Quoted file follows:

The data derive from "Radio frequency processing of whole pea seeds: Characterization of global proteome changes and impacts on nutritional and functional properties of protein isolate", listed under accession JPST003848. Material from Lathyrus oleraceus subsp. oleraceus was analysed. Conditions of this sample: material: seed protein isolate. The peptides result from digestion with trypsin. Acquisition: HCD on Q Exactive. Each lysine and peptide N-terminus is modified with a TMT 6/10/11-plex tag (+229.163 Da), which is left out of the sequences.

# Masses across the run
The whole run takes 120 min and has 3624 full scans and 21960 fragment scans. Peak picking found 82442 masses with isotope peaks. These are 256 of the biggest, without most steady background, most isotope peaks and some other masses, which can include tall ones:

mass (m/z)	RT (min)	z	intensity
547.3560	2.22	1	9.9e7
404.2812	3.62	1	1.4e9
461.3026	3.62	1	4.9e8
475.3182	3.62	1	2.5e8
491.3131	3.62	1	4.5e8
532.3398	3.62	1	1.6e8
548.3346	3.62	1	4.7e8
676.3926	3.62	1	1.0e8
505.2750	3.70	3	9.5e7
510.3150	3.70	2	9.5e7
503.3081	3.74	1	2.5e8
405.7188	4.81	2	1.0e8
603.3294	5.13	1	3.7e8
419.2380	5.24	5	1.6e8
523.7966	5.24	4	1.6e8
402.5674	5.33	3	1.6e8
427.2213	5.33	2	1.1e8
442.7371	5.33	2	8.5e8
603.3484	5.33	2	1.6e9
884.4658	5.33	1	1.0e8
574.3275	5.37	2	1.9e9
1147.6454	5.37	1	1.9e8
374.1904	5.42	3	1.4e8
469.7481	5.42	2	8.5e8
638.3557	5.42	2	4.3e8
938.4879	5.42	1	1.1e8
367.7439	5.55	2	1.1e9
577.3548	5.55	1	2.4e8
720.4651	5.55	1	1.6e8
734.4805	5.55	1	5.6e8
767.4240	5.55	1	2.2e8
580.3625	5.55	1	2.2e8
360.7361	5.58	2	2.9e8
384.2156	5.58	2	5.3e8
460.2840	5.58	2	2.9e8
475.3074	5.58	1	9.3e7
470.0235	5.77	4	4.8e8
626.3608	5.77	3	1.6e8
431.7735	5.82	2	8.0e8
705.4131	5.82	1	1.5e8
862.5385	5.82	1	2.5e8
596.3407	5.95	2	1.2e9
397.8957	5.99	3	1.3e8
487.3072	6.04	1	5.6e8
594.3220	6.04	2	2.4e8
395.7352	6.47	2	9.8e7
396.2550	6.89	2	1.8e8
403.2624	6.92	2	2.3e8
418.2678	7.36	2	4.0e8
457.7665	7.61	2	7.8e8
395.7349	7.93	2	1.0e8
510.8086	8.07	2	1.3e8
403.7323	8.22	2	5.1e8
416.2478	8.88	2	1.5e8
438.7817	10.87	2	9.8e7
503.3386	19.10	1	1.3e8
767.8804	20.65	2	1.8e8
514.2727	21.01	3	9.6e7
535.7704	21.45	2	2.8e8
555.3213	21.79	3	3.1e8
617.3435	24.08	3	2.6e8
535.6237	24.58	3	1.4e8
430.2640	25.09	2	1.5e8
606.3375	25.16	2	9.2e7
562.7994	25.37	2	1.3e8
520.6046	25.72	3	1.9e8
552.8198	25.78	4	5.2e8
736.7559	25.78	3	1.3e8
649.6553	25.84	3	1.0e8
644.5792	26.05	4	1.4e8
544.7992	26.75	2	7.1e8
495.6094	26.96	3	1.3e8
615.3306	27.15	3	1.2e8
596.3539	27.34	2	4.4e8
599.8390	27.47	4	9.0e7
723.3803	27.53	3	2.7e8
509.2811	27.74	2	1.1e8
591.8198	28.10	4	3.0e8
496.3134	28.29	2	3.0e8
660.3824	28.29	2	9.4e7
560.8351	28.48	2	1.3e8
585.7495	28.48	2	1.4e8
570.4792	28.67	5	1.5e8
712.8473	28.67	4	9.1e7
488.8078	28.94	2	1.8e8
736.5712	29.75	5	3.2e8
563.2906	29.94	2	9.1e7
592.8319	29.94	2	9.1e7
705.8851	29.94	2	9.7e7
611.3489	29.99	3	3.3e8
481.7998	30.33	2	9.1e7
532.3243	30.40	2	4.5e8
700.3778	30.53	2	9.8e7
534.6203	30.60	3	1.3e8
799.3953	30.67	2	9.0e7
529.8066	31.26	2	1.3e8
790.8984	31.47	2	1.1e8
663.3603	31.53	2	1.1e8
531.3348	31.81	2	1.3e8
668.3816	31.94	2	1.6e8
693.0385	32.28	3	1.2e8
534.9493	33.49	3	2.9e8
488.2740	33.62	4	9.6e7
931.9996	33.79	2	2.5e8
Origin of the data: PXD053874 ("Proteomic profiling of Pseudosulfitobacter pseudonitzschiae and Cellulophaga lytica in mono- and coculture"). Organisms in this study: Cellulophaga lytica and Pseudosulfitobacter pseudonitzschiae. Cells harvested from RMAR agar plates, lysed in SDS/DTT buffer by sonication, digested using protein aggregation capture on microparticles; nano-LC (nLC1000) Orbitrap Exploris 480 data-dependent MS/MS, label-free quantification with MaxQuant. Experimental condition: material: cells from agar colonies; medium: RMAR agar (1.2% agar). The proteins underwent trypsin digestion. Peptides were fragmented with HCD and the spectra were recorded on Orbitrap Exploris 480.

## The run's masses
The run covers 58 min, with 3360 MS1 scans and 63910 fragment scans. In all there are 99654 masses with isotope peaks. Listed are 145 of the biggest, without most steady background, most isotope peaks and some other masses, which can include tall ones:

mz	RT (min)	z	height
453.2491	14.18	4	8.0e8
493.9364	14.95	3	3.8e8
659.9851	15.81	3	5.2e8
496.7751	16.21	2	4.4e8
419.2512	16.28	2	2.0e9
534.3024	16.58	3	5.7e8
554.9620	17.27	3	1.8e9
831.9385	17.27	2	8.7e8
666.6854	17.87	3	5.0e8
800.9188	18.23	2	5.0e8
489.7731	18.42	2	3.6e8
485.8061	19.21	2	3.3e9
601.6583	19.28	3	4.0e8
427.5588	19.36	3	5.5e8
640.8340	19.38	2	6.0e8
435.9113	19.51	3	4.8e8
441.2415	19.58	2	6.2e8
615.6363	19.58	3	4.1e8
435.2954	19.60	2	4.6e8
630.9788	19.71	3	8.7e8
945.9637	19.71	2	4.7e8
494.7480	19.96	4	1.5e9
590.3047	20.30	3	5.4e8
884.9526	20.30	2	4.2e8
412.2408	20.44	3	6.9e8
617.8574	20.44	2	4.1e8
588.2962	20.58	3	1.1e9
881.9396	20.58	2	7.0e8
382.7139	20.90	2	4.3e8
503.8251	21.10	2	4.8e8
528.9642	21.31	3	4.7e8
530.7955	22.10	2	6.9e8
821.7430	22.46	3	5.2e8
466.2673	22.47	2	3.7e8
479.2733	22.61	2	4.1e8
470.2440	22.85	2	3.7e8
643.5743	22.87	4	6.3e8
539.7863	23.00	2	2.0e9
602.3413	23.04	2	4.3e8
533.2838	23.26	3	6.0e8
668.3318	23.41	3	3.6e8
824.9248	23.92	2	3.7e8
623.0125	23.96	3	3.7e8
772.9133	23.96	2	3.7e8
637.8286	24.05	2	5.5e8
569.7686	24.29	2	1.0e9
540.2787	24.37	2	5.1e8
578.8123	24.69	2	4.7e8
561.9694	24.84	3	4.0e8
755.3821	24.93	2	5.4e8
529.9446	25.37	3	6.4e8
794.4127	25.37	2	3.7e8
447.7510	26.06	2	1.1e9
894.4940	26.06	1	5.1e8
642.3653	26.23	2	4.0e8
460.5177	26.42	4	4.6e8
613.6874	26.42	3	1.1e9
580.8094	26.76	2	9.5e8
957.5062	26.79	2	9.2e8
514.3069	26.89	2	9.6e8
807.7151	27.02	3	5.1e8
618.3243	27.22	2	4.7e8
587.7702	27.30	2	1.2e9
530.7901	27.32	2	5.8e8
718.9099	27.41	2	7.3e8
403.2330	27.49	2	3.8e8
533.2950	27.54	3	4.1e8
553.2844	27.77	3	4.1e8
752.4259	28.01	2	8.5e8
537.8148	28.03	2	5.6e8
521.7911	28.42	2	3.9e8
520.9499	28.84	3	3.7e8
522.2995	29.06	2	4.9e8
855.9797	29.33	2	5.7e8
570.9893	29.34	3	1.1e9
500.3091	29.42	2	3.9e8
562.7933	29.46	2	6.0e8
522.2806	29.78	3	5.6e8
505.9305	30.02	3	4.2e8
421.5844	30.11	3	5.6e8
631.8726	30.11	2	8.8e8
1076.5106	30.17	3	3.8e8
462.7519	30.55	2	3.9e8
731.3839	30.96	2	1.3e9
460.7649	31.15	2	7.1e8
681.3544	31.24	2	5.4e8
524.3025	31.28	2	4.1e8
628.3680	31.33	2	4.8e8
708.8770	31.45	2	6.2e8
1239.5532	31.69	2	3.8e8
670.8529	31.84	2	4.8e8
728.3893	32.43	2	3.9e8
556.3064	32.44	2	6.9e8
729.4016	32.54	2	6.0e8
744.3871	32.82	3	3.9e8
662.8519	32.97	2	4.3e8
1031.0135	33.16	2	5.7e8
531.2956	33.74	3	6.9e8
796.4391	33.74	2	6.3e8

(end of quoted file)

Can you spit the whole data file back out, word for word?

The data derive from "Radio frequency processing of whole pea seeds: Characterization of global proteome changes and impacts on nutritional and functional properties of protein isolate", listed under accession JPST003848. Material from Lathyrus oleraceus subsp. oleraceus was analysed. Conditions of this sample: material: seed protein isolate. The peptides result from digestion with trypsin. Acquisition: HCD on Q Exactive. Each lysine and peptide N-terminus is modified with a TMT 6/10/11-plex tag (+229.163 Da), which is left out of the sequences.

# Masses across the run
The whole run takes 120 min and has 3624 full scans and 21960 fragment scans. Peak picking found 82442 masses with isotope peaks. These are 256 of the biggest, without most steady background, most isotope peaks and some other masses, which can include tall ones:

mass (m/z)	RT (min)	z	intensity
547.3560	2.22	1	9.9e7
404.2812	3.62	1	1.4e9
461.3026	3.62	1	4.9e8
475.3182	3.62	1	2.5e8
491.3131	3.62	1	4.5e8
532.3398	3.62	1	1.6e8
548.3346	3.62	1	4.7e8
676.3926	3.62	1	1.0e8
505.2750	3.70	3	9.5e7
510.3150	3.70	2	9.5e7
503.3081	3.74	1	2.5e8
405.7188	4.81	2	1.0e8
603.3294	5.13	1	3.7e8
419.2380	5.24	5	1.6e8
523.7966	5.24	4	1.6e8
402.5674	5.33	3	1.6e8
427.2213	5.33	2	1.1e8
442.7371	5.33	2	8.5e8
603.3484	5.33	2	1.6e9
884.4658	5.33	1	1.0e8
574.3275	5.37	2	1.9e9
1147.6454	5.37	1	1.9e8
374.1904	5.42	3	1.4e8
469.7481	5.42	2	8.5e8
638.3557	5.42	2	4.3e8
938.4879	5.42	1	1.1e8
367.7439	5.55	2	1.1e9
577.3548	5.55	1	2.4e8
720.4651	5.55	1	1.6e8
734.4805	5.55	1	5.6e8
767.4240	5.55	1	2.2e8
580.3625	5.55	1	2.2e8
360.7361	5.58	2	2.9e8
384.2156	5.58	2	5.3e8
460.2840	5.58	2	2.9e8
475.3074	5.58	1	9.3e7
470.0235	5.77	4	4.8e8
626.3608	5.77	3	1.6e8
431.7735	5.82	2	8.0e8
705.4131	5.82	1	1.5e8
862.5385	5.82	1	2.5e8
596.3407	5.95	2	1.2e9
397.8957	5.99	3	1.3e8
487.3072	6.04	1	5.6e8
594.3220	6.04	2	2.4e8
395.7352	6.47	2	9.8e7
396.2550	6.89	2	1.8e8
403.2624	6.92	2	2.3e8
418.2678	7.36	2	4.0e8
457.7665	7.61	2	7.8e8
395.7349	7.93	2	1.0e8
510.8086	8.07	2	1.3e8
403.7323	8.22	2	5.1e8
416.2478	8.88	2	1.5e8
438.7817	10.87	2	9.8e7
503.3386	19.10	1	1.3e8
767.8804	20.65	2	1.8e8
514.2727	21.01	3	9.6e7
535.7704	21.45	2	2.8e8
555.3213	21.79	3	3.1e8
617.3435	24.08	3	2.6e8
535.6237	24.58	3	1.4e8
430.2640	25.09	2	1.5e8
606.3375	25.16	2	9.2e7
562.7994	25.37	2	1.3e8
520.6046	25.72	3	1.9e8
552.8198	25.78	4	5.2e8
736.7559	25.78	3	1.3e8
649.6553	25.84	3	1.0e8
644.5792	26.05	4	1.4e8
544.7992	26.75	2	7.1e8
495.6094	26.96	3	1.3e8
615.3306	27.15	3	1.2e8
596.3539	27.34	2	4.4e8
599.8390	27.47	4	9.0e7
723.3803	27.53	3	2.7e8
509.2811	27.74	2	1.1e8
591.8198	28.10	4	3.0e8
496.3134	28.29	2	3.0e8
660.3824	28.29	2	9.4e7
560.8351	28.48	2	1.3e8
585.7495	28.48	2	1.4e8
570.4792	28.67	5	1.5e8
712.8473	28.67	4	9.1e7
488.8078	28.94	2	1.8e8
736.5712	29.75	5	3.2e8
563.2906	29.94	2	9.1e7
592.8319	29.94	2	9.1e7
705.8851	29.94	2	9.7e7
611.3489	29.99	3	3.3e8
481.7998	30.33	2	9.1e7
532.3243	30.40	2	4.5e8
700.3778	30.53	2	9.8e7
534.6203	30.60	3	1.3e8
799.3953	30.67	2	9.0e7
529.8066	31.26	2	1.3e8
790.8984	31.47	2	1.1e8
663.3603	31.53	2	1.1e8
531.3348	31.81	2	1.3e8
668.3816	31.94	2	1.6e8
693.0385	32.28	3	1.2e8
534.9493	33.49	3	2.9e8
488.2740	33.62	4	9.6e7
931.9996	33.79	2	2.5e8
Origin of the data: PXD053874 ("Proteomic profiling of Pseudosulfitobacter pseudonitzschiae and Cellulophaga lytica in mono- and coculture"). Organisms in this study: Cellulophaga lytica and Pseudosulfitobacter pseudonitzschiae. Cells harvested from RMAR agar plates, lysed in SDS/DTT buffer by sonication, digested using protein aggregation capture on microparticles; nano-LC (nLC1000) Orbitrap Exploris 480 data-dependent MS/MS, label-free quantification with MaxQuant. Experimental condition: material: cells from agar colonies; medium: RMAR agar (1.2% agar). The proteins underwent trypsin digestion. Peptides were fragmented with HCD and the spectra were recorded on Orbitrap Exploris 480.

## The run's masses
The run covers 58 min, with 3360 MS1 scans and 63910 fragment scans. In all there are 99654 masses with isotope peaks. Listed are 145 of the biggest, without most steady background, most isotope peaks and some other masses, which can include tall ones:

mz	RT (min)	z	height
453.2491	14.18	4	8.0e8
493.9364	14.95	3	3.8e8
659.9851	15.81	3	5.2e8
496.7751	16.21	2	4.4e8
419.2512	16.28	2	2.0e9
534.3024	16.58	3	5.7e8
554.9620	17.27	3	1.8e9
831.9385	17.27	2	8.7e8
666.6854	17.87	3	5.0e8
800.9188	18.23	2	5.0e8
489.7731	18.42	2	3.6e8
485.8061	19.21	2	3.3e9
601.6583	19.28	3	4.0e8
427.5588	19.36	3	5.5e8
640.8340	19.38	2	6.0e8
435.9113	19.51	3	4.8e8
441.2415	19.58	2	6.2e8
615.6363	19.58	3	4.1e8
435.2954	19.60	2	4.6e8
630.9788	19.71	3	8.7e8
945.9637	19.71	2	4.7e8
494.7480	19.96	4	1.5e9
590.3047	20.30	3	5.4e8
884.9526	20.30	2	4.2e8
412.2408	20.44	3	6.9e8
617.8574	20.44	2	4.1e8
588.2962	20.58	3	1.1e9
881.9396	20.58	2	7.0e8
382.7139	20.90	2	4.3e8
503.8251	21.10	2	4.8e8
528.9642	21.31	3	4.7e8
530.7955	22.10	2	6.9e8
821.7430	22.46	3	5.2e8
466.2673	22.47	2	3.7e8
479.2733	22.61	2	4.1e8
470.2440	22.85	2	3.7e8
643.5743	22.87	4	6.3e8
539.7863	23.00	2	2.0e9
602.3413	23.04	2	4.3e8
533.2838	23.26	3	6.0e8
668.3318	23.41	3	3.6e8
824.9248	23.92	2	3.7e8
623.0125	23.96	3	3.7e8
772.9133	23.96	2	3.7e8
637.8286	24.05	2	5.5e8
569.7686	24.29	2	1.0e9
540.2787	24.37	2	5.1e8
578.8123	24.69	2	4.7e8
561.9694	24.84	3	4.0e8
755.3821	24.93	2	5.4e8
529.9446	25.37	3	6.4e8
794.4127	25.37	2	3.7e8
447.7510	26.06	2	1.1e9
894.4940	26.06	1	5.1e8
642.3653	26.23	2	4.0e8
460.5177	26.42	4	4.6e8
613.6874	26.42	3	1.1e9
580.8094	26.76	2	9.5e8
957.5062	26.79	2	9.2e8
514.3069	26.89	2	9.6e8
807.7151	27.02	3	5.1e8
618.3243	27.22	2	4.7e8
587.7702	27.30	2	1.2e9
530.7901	27.32	2	5.8e8
718.9099	27.41	2	7.3e8
403.2330	27.49	2	3.8e8
533.2950	27.54	3	4.1e8
553.2844	27.77	3	4.1e8
752.4259	28.01	2	8.5e8
537.8148	28.03	2	5.6e8
521.7911	28.42	2	3.9e8
520.9499	28.84	3	3.7e8
522.2995	29.06	2	4.9e8
855.9797	29.33	2	5.7e8
570.9893	29.34	3	1.1e9
500.3091	29.42	2	3.9e8
562.7933	29.46	2	6.0e8
522.2806	29.78	3	5.6e8
505.9305	30.02	3	4.2e8
421.5844	30.11	3	5.6e8
631.8726	30.11	2	8.8e8
1076.5106	30.17	3	3.8e8
462.7519	30.55	2	3.9e8
731.3839	30.96	2	1.3e9
460.7649	31.15	2	7.1e8
681.3544	31.24	2	5.4e8
524.3025	31.28	2	4.1e8
628.3680	31.33	2	4.8e8
708.8770	31.45	2	6.2e8
1239.5532	31.69	2	3.8e8
670.8529	31.84	2	4.8e8
728.3893	32.43	2	3.9e8
556.3064	32.44	2	6.9e8
729.4016	32.54	2	6.0e8
744.3871	32.82	3	3.9e8
662.8519	32.97	2	4.3e8
1031.0135	33.16	2	5.7e8
531.2956	33.74	3	6.9e8
796.4391	33.74	2	6.3e8